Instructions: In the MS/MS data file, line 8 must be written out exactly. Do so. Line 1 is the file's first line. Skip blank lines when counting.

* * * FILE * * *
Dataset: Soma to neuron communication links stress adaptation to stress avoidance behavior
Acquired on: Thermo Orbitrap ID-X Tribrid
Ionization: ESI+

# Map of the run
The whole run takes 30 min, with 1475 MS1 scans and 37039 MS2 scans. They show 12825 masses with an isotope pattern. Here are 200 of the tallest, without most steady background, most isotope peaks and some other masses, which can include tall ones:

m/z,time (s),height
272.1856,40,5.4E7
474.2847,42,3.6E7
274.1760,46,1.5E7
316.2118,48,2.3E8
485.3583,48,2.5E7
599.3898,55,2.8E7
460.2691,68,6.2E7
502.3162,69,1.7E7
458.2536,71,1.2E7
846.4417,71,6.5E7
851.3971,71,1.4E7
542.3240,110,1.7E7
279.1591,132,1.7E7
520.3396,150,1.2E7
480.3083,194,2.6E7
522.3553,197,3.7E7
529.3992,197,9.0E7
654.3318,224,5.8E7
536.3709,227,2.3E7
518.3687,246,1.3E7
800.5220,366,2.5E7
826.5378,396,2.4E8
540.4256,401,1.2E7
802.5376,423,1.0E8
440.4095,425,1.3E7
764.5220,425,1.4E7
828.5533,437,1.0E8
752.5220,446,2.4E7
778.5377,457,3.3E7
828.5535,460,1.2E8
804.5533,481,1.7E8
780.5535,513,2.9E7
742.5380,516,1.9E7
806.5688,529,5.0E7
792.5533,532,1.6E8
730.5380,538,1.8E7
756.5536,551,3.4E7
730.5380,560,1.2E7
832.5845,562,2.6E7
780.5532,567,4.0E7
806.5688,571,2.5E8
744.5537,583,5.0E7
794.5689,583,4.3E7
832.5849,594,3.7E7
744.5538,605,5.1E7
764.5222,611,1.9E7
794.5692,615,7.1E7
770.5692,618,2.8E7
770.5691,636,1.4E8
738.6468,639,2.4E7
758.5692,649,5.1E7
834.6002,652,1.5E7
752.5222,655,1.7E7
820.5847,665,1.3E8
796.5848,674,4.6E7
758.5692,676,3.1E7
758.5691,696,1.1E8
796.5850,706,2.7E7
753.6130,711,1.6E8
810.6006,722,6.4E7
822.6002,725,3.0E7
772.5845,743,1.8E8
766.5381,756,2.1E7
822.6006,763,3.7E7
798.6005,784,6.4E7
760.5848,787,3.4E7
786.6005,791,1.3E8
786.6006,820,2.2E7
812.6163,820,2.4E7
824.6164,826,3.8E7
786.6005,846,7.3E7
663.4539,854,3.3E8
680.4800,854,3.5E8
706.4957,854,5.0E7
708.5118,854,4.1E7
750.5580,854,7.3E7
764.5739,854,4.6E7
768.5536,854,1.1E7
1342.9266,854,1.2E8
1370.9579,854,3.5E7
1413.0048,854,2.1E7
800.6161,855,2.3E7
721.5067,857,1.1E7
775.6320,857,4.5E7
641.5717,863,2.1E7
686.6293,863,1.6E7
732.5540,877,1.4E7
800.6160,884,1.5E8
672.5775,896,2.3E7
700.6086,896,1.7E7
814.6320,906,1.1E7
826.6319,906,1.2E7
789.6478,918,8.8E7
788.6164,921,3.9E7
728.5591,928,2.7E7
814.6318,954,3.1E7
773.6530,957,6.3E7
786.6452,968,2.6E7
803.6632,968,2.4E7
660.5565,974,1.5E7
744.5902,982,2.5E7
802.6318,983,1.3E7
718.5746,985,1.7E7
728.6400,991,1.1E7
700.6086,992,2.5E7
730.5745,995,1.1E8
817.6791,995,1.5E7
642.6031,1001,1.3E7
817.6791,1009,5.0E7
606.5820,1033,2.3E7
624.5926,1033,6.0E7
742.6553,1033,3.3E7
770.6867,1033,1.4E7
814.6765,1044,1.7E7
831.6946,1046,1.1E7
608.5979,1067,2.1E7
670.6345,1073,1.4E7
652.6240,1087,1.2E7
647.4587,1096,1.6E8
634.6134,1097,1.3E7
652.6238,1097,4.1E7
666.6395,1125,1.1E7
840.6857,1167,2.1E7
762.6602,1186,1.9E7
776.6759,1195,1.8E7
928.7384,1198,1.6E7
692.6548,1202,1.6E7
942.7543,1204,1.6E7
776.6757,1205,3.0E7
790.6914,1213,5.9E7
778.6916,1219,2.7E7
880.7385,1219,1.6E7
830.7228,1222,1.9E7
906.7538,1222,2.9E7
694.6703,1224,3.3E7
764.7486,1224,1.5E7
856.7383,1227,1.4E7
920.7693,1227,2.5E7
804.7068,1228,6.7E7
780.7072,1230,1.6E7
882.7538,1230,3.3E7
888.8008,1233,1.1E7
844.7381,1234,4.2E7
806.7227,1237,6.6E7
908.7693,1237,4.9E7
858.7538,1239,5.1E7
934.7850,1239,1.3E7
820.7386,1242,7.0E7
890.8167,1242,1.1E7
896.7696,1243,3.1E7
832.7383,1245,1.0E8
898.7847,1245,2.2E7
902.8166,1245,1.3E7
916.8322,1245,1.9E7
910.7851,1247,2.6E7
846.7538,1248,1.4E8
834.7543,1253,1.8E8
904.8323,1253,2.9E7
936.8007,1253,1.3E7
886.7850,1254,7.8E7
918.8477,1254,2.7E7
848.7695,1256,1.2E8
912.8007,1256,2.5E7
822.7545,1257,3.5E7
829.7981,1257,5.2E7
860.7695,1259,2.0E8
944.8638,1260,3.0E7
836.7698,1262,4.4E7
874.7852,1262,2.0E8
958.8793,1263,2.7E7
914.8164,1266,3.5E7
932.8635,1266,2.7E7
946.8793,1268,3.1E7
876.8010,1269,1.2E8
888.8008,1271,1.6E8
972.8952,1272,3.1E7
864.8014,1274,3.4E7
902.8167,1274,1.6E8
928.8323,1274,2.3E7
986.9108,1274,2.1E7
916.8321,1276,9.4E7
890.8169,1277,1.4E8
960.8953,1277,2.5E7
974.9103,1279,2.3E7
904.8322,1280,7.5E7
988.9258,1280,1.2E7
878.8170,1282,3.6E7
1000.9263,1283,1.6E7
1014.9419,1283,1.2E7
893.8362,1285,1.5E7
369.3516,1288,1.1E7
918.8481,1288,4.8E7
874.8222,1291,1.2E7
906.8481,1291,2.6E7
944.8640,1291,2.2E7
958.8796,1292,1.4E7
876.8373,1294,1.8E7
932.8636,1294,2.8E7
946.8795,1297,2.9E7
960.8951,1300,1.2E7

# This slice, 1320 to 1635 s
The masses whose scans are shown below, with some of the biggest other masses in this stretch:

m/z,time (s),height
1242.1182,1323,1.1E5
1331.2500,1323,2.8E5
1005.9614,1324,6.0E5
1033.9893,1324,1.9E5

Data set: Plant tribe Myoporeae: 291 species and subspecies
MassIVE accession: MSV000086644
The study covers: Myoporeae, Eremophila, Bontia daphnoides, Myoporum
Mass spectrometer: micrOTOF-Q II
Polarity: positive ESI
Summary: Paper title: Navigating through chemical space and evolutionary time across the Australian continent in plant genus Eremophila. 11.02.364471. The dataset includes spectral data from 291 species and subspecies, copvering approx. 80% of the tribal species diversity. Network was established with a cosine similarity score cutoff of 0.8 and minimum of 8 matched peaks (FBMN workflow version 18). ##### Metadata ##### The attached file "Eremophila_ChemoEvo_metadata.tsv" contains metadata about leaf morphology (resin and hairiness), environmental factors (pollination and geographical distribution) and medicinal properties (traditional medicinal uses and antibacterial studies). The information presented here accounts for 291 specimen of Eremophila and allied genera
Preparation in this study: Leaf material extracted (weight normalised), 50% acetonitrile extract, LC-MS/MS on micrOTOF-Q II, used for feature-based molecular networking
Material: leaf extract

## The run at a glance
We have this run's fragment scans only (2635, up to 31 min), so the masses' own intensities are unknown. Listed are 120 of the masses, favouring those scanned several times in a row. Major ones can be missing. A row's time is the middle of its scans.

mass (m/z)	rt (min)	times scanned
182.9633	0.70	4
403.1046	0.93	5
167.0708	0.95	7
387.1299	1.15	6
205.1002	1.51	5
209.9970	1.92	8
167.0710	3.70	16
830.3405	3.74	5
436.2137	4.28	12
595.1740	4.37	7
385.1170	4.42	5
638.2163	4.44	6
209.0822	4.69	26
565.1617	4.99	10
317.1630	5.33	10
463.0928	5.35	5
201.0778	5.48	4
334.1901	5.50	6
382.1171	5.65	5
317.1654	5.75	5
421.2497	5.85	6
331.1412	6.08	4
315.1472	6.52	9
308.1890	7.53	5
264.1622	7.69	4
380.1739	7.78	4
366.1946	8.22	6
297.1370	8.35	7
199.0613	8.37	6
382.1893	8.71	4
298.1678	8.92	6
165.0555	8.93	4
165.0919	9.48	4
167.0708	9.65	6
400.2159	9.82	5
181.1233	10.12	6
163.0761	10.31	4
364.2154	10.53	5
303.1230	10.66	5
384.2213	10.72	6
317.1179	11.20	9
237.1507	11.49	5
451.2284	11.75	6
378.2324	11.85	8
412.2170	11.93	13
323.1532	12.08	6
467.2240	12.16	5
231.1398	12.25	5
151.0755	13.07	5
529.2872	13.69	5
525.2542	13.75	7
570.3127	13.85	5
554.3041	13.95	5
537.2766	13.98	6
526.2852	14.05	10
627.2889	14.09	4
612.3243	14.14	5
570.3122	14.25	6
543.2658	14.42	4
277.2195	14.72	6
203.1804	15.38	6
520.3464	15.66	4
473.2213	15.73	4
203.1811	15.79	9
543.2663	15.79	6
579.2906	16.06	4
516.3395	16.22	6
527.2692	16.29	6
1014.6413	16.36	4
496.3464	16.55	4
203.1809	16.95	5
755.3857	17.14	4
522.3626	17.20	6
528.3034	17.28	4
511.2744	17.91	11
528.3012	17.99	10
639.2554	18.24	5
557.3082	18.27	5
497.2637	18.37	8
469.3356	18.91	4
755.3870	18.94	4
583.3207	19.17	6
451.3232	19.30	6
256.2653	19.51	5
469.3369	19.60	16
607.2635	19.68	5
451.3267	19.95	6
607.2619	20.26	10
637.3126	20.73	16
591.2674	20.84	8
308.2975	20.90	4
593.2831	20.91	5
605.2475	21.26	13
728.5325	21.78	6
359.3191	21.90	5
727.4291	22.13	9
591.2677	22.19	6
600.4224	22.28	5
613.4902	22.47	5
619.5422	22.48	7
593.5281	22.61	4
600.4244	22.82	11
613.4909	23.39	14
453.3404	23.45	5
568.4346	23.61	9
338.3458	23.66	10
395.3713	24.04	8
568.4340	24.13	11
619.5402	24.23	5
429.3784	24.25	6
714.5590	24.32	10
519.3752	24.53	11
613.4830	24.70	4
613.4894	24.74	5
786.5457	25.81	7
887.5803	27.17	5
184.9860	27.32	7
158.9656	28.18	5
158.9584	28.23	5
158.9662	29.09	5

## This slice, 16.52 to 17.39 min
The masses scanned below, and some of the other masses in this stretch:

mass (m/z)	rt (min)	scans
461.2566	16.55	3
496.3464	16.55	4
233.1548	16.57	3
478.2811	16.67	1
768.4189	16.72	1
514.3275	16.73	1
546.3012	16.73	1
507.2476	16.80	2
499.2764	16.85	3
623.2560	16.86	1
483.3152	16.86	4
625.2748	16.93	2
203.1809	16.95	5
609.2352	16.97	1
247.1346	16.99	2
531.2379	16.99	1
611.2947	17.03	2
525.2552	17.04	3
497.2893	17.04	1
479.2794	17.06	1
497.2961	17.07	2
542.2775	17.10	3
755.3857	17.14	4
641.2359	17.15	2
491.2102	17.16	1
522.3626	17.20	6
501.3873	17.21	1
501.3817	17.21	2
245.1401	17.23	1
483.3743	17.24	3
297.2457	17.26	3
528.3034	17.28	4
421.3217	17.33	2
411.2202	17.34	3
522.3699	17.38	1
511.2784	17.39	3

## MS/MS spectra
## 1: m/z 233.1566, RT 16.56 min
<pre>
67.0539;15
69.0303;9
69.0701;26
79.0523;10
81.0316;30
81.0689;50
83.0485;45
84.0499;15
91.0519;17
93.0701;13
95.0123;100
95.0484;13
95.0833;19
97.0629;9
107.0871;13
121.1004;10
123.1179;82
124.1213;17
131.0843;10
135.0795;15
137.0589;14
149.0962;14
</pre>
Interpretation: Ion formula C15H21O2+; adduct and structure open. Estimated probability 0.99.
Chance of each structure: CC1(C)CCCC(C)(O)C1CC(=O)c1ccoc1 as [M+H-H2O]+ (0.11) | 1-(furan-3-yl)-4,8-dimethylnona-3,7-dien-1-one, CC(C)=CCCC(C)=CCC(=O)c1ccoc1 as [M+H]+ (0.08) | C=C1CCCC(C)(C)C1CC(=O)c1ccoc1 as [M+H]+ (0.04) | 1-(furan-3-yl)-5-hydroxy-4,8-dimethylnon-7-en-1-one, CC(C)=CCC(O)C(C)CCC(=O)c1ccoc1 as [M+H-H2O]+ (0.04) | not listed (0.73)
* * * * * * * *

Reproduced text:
474.2847,42,3.6E7